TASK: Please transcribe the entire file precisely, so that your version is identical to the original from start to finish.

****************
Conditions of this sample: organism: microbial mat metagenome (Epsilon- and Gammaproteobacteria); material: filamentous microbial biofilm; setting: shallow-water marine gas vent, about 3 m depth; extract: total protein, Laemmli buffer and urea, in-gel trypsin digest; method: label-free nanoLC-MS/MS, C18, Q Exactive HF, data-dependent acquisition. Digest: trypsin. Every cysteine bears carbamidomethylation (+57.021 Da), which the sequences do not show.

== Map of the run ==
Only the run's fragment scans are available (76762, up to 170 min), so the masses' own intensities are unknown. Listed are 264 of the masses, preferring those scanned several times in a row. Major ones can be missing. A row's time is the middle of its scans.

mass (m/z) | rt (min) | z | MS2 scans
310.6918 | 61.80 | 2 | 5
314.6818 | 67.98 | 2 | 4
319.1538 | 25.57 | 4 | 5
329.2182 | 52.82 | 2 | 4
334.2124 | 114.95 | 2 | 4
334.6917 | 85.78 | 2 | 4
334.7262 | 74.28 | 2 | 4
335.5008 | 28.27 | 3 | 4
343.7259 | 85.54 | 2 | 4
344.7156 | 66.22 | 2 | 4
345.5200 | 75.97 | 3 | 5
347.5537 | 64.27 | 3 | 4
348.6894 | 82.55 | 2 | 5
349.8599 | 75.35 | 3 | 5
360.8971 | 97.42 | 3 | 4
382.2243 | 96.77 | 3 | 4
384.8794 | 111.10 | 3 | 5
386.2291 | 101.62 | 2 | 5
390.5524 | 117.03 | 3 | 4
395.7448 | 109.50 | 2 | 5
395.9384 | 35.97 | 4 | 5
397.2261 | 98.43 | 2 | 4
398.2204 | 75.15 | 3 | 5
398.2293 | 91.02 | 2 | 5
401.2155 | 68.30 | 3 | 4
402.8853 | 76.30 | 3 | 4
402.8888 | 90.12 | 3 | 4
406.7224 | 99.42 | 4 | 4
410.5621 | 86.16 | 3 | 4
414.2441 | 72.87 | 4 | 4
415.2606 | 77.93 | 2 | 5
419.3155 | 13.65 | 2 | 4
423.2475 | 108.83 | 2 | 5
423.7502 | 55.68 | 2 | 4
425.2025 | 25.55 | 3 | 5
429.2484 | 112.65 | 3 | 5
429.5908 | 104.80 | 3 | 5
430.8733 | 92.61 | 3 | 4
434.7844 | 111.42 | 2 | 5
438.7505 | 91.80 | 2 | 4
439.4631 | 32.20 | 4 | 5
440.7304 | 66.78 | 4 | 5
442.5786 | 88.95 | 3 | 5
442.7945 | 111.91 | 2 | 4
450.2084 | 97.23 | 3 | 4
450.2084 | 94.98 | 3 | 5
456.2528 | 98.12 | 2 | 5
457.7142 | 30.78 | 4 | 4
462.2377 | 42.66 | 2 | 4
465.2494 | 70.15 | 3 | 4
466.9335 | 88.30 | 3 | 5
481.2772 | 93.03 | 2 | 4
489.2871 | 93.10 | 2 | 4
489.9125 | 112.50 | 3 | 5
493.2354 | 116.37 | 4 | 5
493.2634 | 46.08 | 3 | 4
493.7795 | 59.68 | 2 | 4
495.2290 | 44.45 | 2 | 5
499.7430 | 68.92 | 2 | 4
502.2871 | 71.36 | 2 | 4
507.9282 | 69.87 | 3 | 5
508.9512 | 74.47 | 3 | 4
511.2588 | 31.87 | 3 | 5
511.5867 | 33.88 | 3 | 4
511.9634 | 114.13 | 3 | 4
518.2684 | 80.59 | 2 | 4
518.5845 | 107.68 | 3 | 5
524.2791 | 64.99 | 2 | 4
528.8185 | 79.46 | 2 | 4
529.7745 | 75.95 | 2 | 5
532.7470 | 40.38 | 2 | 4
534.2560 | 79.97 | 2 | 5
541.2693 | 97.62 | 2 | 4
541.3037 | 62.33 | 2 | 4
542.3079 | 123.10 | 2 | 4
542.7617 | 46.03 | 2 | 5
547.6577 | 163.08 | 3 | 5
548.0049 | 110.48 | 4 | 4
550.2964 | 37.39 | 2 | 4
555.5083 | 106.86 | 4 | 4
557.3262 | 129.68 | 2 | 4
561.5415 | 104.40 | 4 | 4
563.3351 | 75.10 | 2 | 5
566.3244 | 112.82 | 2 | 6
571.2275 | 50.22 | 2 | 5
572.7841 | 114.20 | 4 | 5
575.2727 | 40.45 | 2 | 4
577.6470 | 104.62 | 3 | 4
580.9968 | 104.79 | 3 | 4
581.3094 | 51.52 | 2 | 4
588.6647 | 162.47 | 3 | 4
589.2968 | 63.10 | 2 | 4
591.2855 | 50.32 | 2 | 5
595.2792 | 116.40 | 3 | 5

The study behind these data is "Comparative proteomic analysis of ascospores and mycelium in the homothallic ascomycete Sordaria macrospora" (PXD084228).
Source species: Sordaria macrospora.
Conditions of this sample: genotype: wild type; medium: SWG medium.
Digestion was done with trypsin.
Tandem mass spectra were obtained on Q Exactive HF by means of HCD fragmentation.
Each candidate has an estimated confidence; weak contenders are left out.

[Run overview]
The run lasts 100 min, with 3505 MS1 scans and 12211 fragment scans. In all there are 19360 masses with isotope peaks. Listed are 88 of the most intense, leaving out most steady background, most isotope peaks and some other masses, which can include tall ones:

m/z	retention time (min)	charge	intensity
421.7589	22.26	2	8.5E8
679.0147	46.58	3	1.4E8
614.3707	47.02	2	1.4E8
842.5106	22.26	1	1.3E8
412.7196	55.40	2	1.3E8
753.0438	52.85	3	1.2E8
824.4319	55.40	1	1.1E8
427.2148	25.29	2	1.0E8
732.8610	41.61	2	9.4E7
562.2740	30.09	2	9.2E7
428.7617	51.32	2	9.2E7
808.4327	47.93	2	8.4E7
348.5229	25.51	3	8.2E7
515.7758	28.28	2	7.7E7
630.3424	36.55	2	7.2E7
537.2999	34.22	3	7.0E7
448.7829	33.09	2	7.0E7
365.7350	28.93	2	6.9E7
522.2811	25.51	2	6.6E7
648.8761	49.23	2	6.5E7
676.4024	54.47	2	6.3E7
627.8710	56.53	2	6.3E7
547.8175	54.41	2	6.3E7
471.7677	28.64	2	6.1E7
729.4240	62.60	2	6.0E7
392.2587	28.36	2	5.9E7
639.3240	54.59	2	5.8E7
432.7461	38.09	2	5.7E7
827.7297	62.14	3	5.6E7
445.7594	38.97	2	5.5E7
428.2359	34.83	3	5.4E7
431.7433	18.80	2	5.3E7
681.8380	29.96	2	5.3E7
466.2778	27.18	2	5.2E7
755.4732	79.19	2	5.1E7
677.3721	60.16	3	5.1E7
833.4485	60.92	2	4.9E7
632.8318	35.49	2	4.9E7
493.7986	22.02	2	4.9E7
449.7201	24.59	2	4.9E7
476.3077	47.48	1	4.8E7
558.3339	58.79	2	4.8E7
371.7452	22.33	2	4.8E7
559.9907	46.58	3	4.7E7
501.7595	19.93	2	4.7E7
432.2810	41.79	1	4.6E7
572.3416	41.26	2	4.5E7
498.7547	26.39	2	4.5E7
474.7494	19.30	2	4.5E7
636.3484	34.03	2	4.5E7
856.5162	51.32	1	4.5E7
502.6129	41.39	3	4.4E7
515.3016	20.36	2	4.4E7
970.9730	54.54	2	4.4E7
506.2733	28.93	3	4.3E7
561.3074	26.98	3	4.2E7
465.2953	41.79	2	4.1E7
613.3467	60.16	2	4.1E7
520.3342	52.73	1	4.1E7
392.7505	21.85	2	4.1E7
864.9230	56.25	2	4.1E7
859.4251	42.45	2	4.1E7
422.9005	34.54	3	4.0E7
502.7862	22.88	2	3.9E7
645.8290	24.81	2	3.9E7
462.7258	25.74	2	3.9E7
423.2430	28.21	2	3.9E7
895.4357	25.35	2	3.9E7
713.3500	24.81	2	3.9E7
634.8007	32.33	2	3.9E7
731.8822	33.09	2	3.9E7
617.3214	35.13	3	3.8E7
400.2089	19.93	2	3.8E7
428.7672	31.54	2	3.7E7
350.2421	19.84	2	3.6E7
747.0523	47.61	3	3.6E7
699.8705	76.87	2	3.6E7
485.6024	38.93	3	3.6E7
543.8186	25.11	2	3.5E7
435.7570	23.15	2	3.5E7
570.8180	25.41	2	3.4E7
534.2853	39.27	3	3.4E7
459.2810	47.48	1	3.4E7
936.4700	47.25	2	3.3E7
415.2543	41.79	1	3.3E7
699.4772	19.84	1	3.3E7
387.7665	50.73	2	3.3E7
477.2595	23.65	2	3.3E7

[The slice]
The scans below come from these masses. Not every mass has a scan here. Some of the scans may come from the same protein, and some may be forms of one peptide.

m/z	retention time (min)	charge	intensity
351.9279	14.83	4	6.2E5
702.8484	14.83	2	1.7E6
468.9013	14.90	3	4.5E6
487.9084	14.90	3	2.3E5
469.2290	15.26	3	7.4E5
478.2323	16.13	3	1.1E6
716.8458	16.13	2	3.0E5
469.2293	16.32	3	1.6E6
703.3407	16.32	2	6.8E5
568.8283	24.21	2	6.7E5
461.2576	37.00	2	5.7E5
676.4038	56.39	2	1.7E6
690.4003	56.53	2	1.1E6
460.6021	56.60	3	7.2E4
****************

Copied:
Conditions of this sample: organism: microbial mat metagenome (Epsilon- and Gammaproteobacteria); material: filamentous microbial biofilm; setting: shallow-water marine gas vent, about 3 m depth; extract: total protein, Laemmli buffer and urea, in-gel trypsin digest; method: label-free nanoLC-MS/MS, C18, Q Exactive HF, data-dependent acquisition. Digest: trypsin. Every cysteine bears carbamidomethylation (+57.021 Da), which the sequences do not show.

== Map of the run ==
Only the run's fragment scans are available (76762, up to 170 min), so the masses' own intensities are unknown. Listed are 264 of the masses, preferring those scanned several times in a row. Major ones can be missing. A row's time is the middle of its scans.

mass (m/z) | rt (min) | z | MS2 scans
310.6918 | 61.80 | 2 | 5
314.6818 | 67.98 | 2 | 4
319.1538 | 25.57 | 4 | 5
329.2182 | 52.82 | 2 | 4
334.2124 | 114.95 | 2 | 4
334.6917 | 85.78 | 2 | 4
334.7262 | 74.28 | 2 | 4
335.5008 | 28.27 | 3 | 4
343.7259 | 85.54 | 2 | 4
344.7156 | 66.22 | 2 | 4
345.5200 | 75.97 | 3 | 5
347.5537 | 64.27 | 3 | 4
348.6894 | 82.55 | 2 | 5
349.8599 | 75.35 | 3 | 5
360.8971 | 97.42 | 3 | 4
382.2243 | 96.77 | 3 | 4
384.8794 | 111.10 | 3 | 5
386.2291 | 101.62 | 2 | 5
390.5524 | 117.03 | 3 | 4
395.7448 | 109.50 | 2 | 5
395.9384 | 35.97 | 4 | 5
397.2261 | 98.43 | 2 | 4
398.2204 | 75.15 | 3 | 5
398.2293 | 91.02 | 2 | 5
401.2155 | 68.30 | 3 | 4
402.8853 | 76.30 | 3 | 4
402.8888 | 90.12 | 3 | 4
406.7224 | 99.42 | 4 | 4
410.5621 | 86.16 | 3 | 4
414.2441 | 72.87 | 4 | 4
415.2606 | 77.93 | 2 | 5
419.3155 | 13.65 | 2 | 4
423.2475 | 108.83 | 2 | 5
423.7502 | 55.68 | 2 | 4
425.2025 | 25.55 | 3 | 5
429.2484 | 112.65 | 3 | 5
429.5908 | 104.80 | 3 | 5
430.8733 | 92.61 | 3 | 4
434.7844 | 111.42 | 2 | 5
438.7505 | 91.80 | 2 | 4
439.4631 | 32.20 | 4 | 5
440.7304 | 66.78 | 4 | 5
442.5786 | 88.95 | 3 | 5
442.7945 | 111.91 | 2 | 4
450.2084 | 97.23 | 3 | 4
450.2084 | 94.98 | 3 | 5
456.2528 | 98.12 | 2 | 5
457.7142 | 30.78 | 4 | 4
462.2377 | 42.66 | 2 | 4
465.2494 | 70.15 | 3 | 4
466.9335 | 88.30 | 3 | 5
481.2772 | 93.03 | 2 | 4
489.2871 | 93.10 | 2 | 4
489.9125 | 112.50 | 3 | 5
493.2354 | 116.37 | 4 | 5
493.2634 | 46.08 | 3 | 4
493.7795 | 59.68 | 2 | 4
495.2290 | 44.45 | 2 | 5
499.7430 | 68.92 | 2 | 4
502.2871 | 71.36 | 2 | 4
507.9282 | 69.87 | 3 | 5
508.9512 | 74.47 | 3 | 4
511.2588 | 31.87 | 3 | 5
511.5867 | 33.88 | 3 | 4
511.9634 | 114.13 | 3 | 4
518.2684 | 80.59 | 2 | 4
518.5845 | 107.68 | 3 | 5
524.2791 | 64.99 | 2 | 4
528.8185 | 79.46 | 2 | 4
529.7745 | 75.95 | 2 | 5
532.7470 | 40.38 | 2 | 4
534.2560 | 79.97 | 2 | 5
541.2693 | 97.62 | 2 | 4
541.3037 | 62.33 | 2 | 4
542.3079 | 123.10 | 2 | 4
542.7617 | 46.03 | 2 | 5
547.6577 | 163.08 | 3 | 5
548.0049 | 110.48 | 4 | 4
550.2964 | 37.39 | 2 | 4
555.5083 | 106.86 | 4 | 4
557.3262 | 129.68 | 2 | 4
561.5415 | 104.40 | 4 | 4
563.3351 | 75.10 | 2 | 5
566.3244 | 112.82 | 2 | 6
571.2275 | 50.22 | 2 | 5
572.7841 | 114.20 | 4 | 5
575.2727 | 40.45 | 2 | 4
577.6470 | 104.62 | 3 | 4
580.9968 | 104.79 | 3 | 4
581.3094 | 51.52 | 2 | 4
588.6647 | 162.47 | 3 | 4
589.2968 | 63.10 | 2 | 4
591.2855 | 50.32 | 2 | 5
595.2792 | 116.40 | 3 | 5

The study behind these data is "Comparative proteomic analysis of ascospores and mycelium in the homothallic ascomycete Sordaria macrospora" (PXD084228).
Source species: Sordaria macrospora.
Conditions of this sample: genotype: wild type; medium: SWG medium.
Digestion was done with trypsin.
Tandem mass spectra were obtained on Q Exactive HF by means of HCD fragmentation.
Each candidate has an estimated confidence; weak contenders are left out.

[Run overview]
The run lasts 100 min, with 3505 MS1 scans and 12211 fragment scans. In all there are 19360 masses with isotope peaks. Listed are 88 of the most intense, leaving out most steady background, most isotope peaks and some other masses, which can include tall ones:

m/z	retention time (min)	charge	intensity
421.7589	22.26	2	8.5E8
679.0147	46.58	3	1.4E8
614.3707	47.02	2	1.4E8
842.5106	22.26	1	1.3E8
412.7196	55.40	2	1.3E8
753.0438	52.85	3	1.2E8
824.4319	55.40	1	1.1E8
427.2148	25.29	2	1.0E8
732.8610	41.61	2	9.4E7
562.2740	30.09	2	9.2E7
428.7617	51.32	2	9.2E7
808.4327	47.93	2	8.4E7
348.5229	25.51	3	8.2E7
515.7758	28.28	2	7.7E7
630.3424	36.55	2	7.2E7
537.2999	34.22	3	7.0E7
448.7829	33.09	2	7.0E7
365.7350	28.93	2	6.9E7
522.2811	25.51	2	6.6E7
648.8761	49.23	2	6.5E7
676.4024	54.47	2	6.3E7
627.8710	56.53	2	6.3E7
547.8175	54.41	2	6.3E7
471.7677	28.64	2	6.1E7
729.4240	62.60	2	6.0E7
392.2587	28.36	2	5.9E7
639.3240	54.59	2	5.8E7
432.7461	38.09	2	5.7E7
827.7297	62.14	3	5.6E7
445.7594	38.97	2	5.5E7
428.2359	34.83	3	5.4E7
431.7433	18.80	2	5.3E7
681.8380	29.96	2	5.3E7
466.2778	27.18	2	5.2E7
755.4732	79.19	2	5.1E7
677.3721	60.16	3	5.1E7
833.4485	60.92	2	4.9E7
632.8318	35.49	2	4.9E7
493.7986	22.02	2	4.9E7
449.7201	24.59	2	4.9E7
476.3077	47.48	1	4.8E7
558.3339	58.79	2	4.8E7
371.7452	22.33	2	4.8E7
559.9907	46.58	3	4.7E7
501.7595	19.93	2	4.7E7
432.2810	41.79	1	4.6E7
572.3416	41.26	2	4.5E7
498.7547	26.39	2	4.5E7
474.7494	19.30	2	4.5E7
636.3484	34.03	2	4.5E7
856.5162	51.32	1	4.5E7
502.6129	41.39	3	4.4E7
515.3016	20.36	2	4.4E7
970.9730	54.54	2	4.4E7
506.2733	28.93	3	4.3E7
561.3074	26.98	3	4.2E7
465.2953	41.79	2	4.1E7
613.3467	60.16	2	4.1E7
520.3342	52.73	1	4.1E7
392.7505	21.85	2	4.1E7
864.9230	56.25	2	4.1E7
859.4251	42.45	2	4.1E7
422.9005	34.54	3	4.0E7
502.7862	22.88	2	3.9E7
645.8290	24.81	2	3.9E7
462.7258	25.74	2	3.9E7
423.2430	28.21	2	3.9E7
895.4357	25.35	2	3.9E7
713.3500	24.81	2	3.9E7
634.8007	32.33	2	3.9E7
731.8822	33.09	2	3.9E7
617.3214	35.13	3	3.8E7
400.2089	19.93	2	3.8E7
428.7672	31.54	2	3.7E7
350.2421	19.84	2	3.6E7
747.0523	47.61	3	3.6E7
699.8705	76.87	2	3.6E7
485.6024	38.93	3	3.6E7
543.8186	25.11	2	3.5E7
435.7570	23.15	2	3.5E7
570.8180	25.41	2	3.4E7
534.2853	39.27	3	3.4E7
459.2810	47.48	1	3.4E7
936.4700	47.25	2	3.3E7
415.2543	41.79	1	3.3E7
699.4772	19.84	1	3.3E7
387.7665	50.73	2	3.3E7
477.2595	23.65	2	3.3E7

[The slice]
The scans below come from these masses. Not every mass has a scan here. Some of the scans may come from the same protein, and some may be forms of one peptide.

m/z	retention time (min)	charge	intensity
351.9279	14.83	4	6.2E5
702.8484	14.83	2	1.7E6
468.9013	14.90	3	4.5E6
487.9084	14.90	3	2.3E5
469.2290	15.26	3	7.4E5
478.2323	16.13	3	1.1E6
716.8458	16.13	2	3.0E5
469.2293	16.32	3	1.6E6
703.3407	16.32	2	6.8E5
568.8283	24.21	2	6.7E5
461.2576	37.00	2	5.7E5
676.4038	56.39	2	1.7E6
690.4003	56.53	2	1.1E6
460.6021	56.60	3	7.2E4